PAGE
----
Intensity of catastrophic storms has increased in Europe since 1990

12.4.2017 12:00

FMI researchers showed that storm-induced forest damage went through a change point in 1990. After 1990 the worst storms have been 3.5 times as catastrophic as before, mainly because of climate change.

Photo: Bengt Wickström

Photo: Bengt Wickström

The Finnish Meteorological Institute (FMI) has investigated intense large scale storms based on their impacts on primary forest damage in Europe over the period 1951 - 2010. It was already known that storm-induced primary damage has grown in that period, but it was considered to be mainly due to increase in total growing stock and forest management practices, such as preference for Norway spruce.  However, the FMI researchers found that storm-induced forest damage went through a statistically significant change point in 1990. "After 1990 the worst storms have been 3.5 times as catastrophic as before. This type of change cannot be caused by a change in forest management practices. Instead it is related to a change in storm climate", says Head of Unit Hilppa Gregow from FMI.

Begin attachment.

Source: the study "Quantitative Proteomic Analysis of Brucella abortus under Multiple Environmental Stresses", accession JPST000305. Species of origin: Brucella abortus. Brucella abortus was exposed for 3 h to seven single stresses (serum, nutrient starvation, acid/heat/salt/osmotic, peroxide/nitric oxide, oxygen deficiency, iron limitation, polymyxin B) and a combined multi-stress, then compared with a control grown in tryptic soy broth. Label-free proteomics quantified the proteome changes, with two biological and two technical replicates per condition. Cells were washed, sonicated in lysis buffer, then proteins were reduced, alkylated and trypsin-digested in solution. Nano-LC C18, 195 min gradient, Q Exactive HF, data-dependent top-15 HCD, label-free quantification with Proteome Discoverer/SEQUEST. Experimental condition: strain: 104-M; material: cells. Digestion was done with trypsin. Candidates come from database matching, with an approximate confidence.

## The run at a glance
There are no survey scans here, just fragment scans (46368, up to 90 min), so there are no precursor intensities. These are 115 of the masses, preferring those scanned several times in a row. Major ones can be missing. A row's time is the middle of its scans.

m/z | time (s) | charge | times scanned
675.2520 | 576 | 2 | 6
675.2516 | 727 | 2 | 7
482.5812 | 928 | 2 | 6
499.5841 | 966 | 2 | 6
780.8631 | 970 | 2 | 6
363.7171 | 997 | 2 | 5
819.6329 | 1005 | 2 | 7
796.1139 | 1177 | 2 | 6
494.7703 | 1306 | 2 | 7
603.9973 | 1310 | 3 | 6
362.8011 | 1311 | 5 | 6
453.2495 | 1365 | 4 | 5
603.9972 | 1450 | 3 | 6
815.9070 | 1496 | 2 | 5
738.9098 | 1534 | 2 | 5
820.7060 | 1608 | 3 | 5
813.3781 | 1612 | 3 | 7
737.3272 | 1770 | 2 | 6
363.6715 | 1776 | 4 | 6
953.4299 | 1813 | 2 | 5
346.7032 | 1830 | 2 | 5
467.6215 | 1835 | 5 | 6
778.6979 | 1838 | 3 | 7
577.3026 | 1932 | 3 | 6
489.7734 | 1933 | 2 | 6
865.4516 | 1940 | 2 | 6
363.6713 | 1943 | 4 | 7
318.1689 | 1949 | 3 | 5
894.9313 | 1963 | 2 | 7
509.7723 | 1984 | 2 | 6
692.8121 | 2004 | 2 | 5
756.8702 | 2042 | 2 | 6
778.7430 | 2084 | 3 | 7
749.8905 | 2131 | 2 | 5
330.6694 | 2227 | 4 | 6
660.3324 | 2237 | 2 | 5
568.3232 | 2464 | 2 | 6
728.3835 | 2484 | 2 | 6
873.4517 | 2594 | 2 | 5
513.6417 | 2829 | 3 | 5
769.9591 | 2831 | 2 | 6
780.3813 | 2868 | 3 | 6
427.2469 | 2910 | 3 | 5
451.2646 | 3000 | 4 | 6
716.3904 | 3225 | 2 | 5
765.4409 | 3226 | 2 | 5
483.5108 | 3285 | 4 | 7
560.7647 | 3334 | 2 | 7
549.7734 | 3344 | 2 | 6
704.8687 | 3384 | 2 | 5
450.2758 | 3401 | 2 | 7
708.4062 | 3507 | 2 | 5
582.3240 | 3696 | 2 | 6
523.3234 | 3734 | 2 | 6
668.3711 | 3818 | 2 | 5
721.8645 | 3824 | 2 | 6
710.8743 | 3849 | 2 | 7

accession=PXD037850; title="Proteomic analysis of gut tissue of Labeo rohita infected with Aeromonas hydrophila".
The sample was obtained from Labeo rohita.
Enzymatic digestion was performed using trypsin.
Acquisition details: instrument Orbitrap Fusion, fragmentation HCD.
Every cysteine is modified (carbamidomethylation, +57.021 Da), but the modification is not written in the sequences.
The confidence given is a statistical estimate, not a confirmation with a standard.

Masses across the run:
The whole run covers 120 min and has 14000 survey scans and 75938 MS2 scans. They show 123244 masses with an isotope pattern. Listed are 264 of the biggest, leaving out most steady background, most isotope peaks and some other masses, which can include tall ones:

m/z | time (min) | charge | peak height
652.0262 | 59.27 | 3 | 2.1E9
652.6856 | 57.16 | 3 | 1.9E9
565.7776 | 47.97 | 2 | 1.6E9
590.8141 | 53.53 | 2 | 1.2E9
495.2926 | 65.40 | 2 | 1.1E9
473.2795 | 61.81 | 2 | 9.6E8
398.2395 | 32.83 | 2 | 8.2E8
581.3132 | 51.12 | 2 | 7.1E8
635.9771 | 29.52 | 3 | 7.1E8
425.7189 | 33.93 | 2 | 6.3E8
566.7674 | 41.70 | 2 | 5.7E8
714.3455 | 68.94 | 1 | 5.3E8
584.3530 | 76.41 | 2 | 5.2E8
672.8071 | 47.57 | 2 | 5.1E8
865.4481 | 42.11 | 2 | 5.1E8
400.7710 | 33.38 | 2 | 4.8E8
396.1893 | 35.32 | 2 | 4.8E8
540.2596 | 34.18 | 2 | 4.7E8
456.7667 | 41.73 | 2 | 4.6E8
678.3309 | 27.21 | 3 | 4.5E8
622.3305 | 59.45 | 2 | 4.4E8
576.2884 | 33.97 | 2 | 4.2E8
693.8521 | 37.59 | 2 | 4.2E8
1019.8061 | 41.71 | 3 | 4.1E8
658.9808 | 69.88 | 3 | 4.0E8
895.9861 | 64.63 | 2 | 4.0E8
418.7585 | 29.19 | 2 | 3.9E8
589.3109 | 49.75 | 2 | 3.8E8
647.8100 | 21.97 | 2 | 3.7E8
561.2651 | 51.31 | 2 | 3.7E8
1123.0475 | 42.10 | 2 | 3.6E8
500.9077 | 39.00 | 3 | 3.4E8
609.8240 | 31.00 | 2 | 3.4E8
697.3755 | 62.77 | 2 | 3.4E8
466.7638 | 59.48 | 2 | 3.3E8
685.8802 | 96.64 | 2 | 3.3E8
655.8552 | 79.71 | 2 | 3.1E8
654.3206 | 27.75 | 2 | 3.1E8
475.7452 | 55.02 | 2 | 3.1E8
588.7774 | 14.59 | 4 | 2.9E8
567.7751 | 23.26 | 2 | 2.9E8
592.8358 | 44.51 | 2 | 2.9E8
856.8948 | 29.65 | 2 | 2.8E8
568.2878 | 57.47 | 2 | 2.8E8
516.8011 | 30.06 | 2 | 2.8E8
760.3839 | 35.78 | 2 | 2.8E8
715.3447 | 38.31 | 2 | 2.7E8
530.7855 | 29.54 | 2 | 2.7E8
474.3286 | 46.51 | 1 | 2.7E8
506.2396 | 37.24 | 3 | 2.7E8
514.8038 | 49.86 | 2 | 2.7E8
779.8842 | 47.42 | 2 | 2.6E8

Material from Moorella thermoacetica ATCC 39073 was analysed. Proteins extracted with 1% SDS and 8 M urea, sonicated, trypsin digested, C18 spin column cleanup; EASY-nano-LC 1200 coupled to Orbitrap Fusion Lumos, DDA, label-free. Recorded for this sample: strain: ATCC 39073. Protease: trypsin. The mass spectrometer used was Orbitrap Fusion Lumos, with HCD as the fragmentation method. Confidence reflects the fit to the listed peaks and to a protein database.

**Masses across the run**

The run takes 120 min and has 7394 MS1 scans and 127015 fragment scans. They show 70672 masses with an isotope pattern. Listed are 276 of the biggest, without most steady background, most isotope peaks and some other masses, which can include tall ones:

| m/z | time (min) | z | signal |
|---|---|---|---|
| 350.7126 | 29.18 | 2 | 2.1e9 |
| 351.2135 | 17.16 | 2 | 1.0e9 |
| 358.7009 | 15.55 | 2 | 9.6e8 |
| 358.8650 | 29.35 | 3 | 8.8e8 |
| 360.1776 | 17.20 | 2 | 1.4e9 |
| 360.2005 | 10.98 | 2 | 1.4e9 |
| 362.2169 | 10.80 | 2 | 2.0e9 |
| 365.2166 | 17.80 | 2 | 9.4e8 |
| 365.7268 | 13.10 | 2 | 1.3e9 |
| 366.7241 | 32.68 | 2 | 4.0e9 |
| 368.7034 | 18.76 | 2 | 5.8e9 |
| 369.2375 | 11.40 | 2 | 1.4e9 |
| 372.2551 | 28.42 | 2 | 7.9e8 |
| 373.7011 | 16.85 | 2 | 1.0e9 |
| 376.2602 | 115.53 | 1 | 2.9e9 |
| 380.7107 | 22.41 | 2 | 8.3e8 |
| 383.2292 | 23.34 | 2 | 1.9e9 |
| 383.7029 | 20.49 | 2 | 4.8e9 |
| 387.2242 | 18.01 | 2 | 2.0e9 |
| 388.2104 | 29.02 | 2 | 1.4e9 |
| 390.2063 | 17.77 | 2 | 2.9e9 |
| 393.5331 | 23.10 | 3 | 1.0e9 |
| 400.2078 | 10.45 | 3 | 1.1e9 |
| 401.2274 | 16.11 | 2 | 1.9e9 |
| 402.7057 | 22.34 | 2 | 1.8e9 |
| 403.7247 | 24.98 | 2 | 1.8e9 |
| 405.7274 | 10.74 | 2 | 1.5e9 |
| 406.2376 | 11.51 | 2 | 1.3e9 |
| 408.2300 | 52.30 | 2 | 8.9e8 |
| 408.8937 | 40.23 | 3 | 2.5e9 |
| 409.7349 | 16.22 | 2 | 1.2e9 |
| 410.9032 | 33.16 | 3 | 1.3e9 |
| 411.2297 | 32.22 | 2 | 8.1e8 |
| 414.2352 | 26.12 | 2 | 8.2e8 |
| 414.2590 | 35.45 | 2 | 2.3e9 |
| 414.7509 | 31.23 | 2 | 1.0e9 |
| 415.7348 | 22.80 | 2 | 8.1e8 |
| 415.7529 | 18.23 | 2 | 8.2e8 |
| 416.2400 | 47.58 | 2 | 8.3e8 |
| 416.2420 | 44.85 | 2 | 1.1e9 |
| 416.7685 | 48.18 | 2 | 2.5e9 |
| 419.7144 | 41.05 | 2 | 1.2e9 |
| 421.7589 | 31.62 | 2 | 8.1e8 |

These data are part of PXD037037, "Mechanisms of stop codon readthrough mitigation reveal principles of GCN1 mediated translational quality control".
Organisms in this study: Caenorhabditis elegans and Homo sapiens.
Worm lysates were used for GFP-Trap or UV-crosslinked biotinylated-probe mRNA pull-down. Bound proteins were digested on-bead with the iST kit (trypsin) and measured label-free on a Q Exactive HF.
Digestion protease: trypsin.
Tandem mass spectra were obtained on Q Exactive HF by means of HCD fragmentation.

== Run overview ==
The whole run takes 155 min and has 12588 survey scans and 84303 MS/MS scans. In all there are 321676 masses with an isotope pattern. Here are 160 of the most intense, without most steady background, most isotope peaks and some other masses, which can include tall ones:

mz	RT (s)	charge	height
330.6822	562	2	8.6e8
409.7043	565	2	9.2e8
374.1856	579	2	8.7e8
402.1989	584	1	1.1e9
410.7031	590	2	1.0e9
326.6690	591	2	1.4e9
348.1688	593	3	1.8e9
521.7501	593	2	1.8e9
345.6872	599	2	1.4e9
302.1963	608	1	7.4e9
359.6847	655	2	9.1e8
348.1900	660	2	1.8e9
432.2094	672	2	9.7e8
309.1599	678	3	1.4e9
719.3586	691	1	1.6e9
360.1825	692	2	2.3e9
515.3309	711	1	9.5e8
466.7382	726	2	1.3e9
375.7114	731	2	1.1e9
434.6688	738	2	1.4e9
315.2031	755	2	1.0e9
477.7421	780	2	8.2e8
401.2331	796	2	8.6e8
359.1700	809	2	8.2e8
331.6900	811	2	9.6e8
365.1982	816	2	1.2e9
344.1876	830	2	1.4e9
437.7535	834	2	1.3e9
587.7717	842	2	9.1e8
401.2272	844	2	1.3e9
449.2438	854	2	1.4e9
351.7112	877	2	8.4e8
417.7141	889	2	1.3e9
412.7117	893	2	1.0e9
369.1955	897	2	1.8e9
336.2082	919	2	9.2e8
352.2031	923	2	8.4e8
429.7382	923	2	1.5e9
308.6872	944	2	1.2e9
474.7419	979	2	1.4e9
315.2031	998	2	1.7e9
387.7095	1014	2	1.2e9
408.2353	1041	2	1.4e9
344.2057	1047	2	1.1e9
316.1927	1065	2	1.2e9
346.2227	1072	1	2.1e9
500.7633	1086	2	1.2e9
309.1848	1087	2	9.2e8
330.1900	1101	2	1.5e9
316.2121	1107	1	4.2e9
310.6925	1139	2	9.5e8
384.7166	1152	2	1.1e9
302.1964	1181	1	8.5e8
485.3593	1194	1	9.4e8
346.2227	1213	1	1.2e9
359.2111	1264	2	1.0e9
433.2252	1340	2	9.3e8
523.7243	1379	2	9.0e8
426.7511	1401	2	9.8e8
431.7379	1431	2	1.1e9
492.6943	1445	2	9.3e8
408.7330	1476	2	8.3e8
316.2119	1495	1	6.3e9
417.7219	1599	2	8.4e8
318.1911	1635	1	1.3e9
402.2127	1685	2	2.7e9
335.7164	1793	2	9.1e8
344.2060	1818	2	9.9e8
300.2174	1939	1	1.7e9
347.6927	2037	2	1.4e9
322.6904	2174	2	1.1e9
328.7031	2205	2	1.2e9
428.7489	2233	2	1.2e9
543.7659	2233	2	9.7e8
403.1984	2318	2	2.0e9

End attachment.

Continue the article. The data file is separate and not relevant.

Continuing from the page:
More widespread gusts with wind speeds exceeding 42 m/s than before

The study also addressed the storms' gust wind speeds that have been measured since the 1980's. Hilppa Gregow says that in all of the most catastrophic storms, which include Wiebke (1990), Lothar (1999), Martin (1999), Gudrun (2005), Kyrill (2007), and Klaus (2009), the highest gust speeds were between 50 - 60 m/s. It has been recently shown that the stems of all kinds of trees will break when wind speed exceeds 42 m/s, whereas Norway spruce can be uprooted also at lower wind speeds. "Therefore, the change point in forest damage in 1990 may at least partially be due to the strongest storms having more widespread gusts with wind speeds exceeding 42 m/s", says Hilppa Gregow.

The FMI study also found that the worsening of the catastrophic storms is a wintertime (December-February) phenomenon, whereas the intensity of the strongest autumn storms has decreased since 1990. Hilppa Gregow says that although the North Atlantic oscillation (NAO) correlates with storminess in general, the researches were not able to relate the 1990 change point to changes in NAO. Climate change, on the other hand, could have an impact on the storms. For example, recent studies have found simultaneous changes in the Arctic ocean summertime ice cover, and North Atlantic wind climate.

More information:

Head of Group Hilppa Gregow, tel. +358 29 539 3510, hilppa.gregow@fmi.fi

https://www.nature.com/articles/srep46397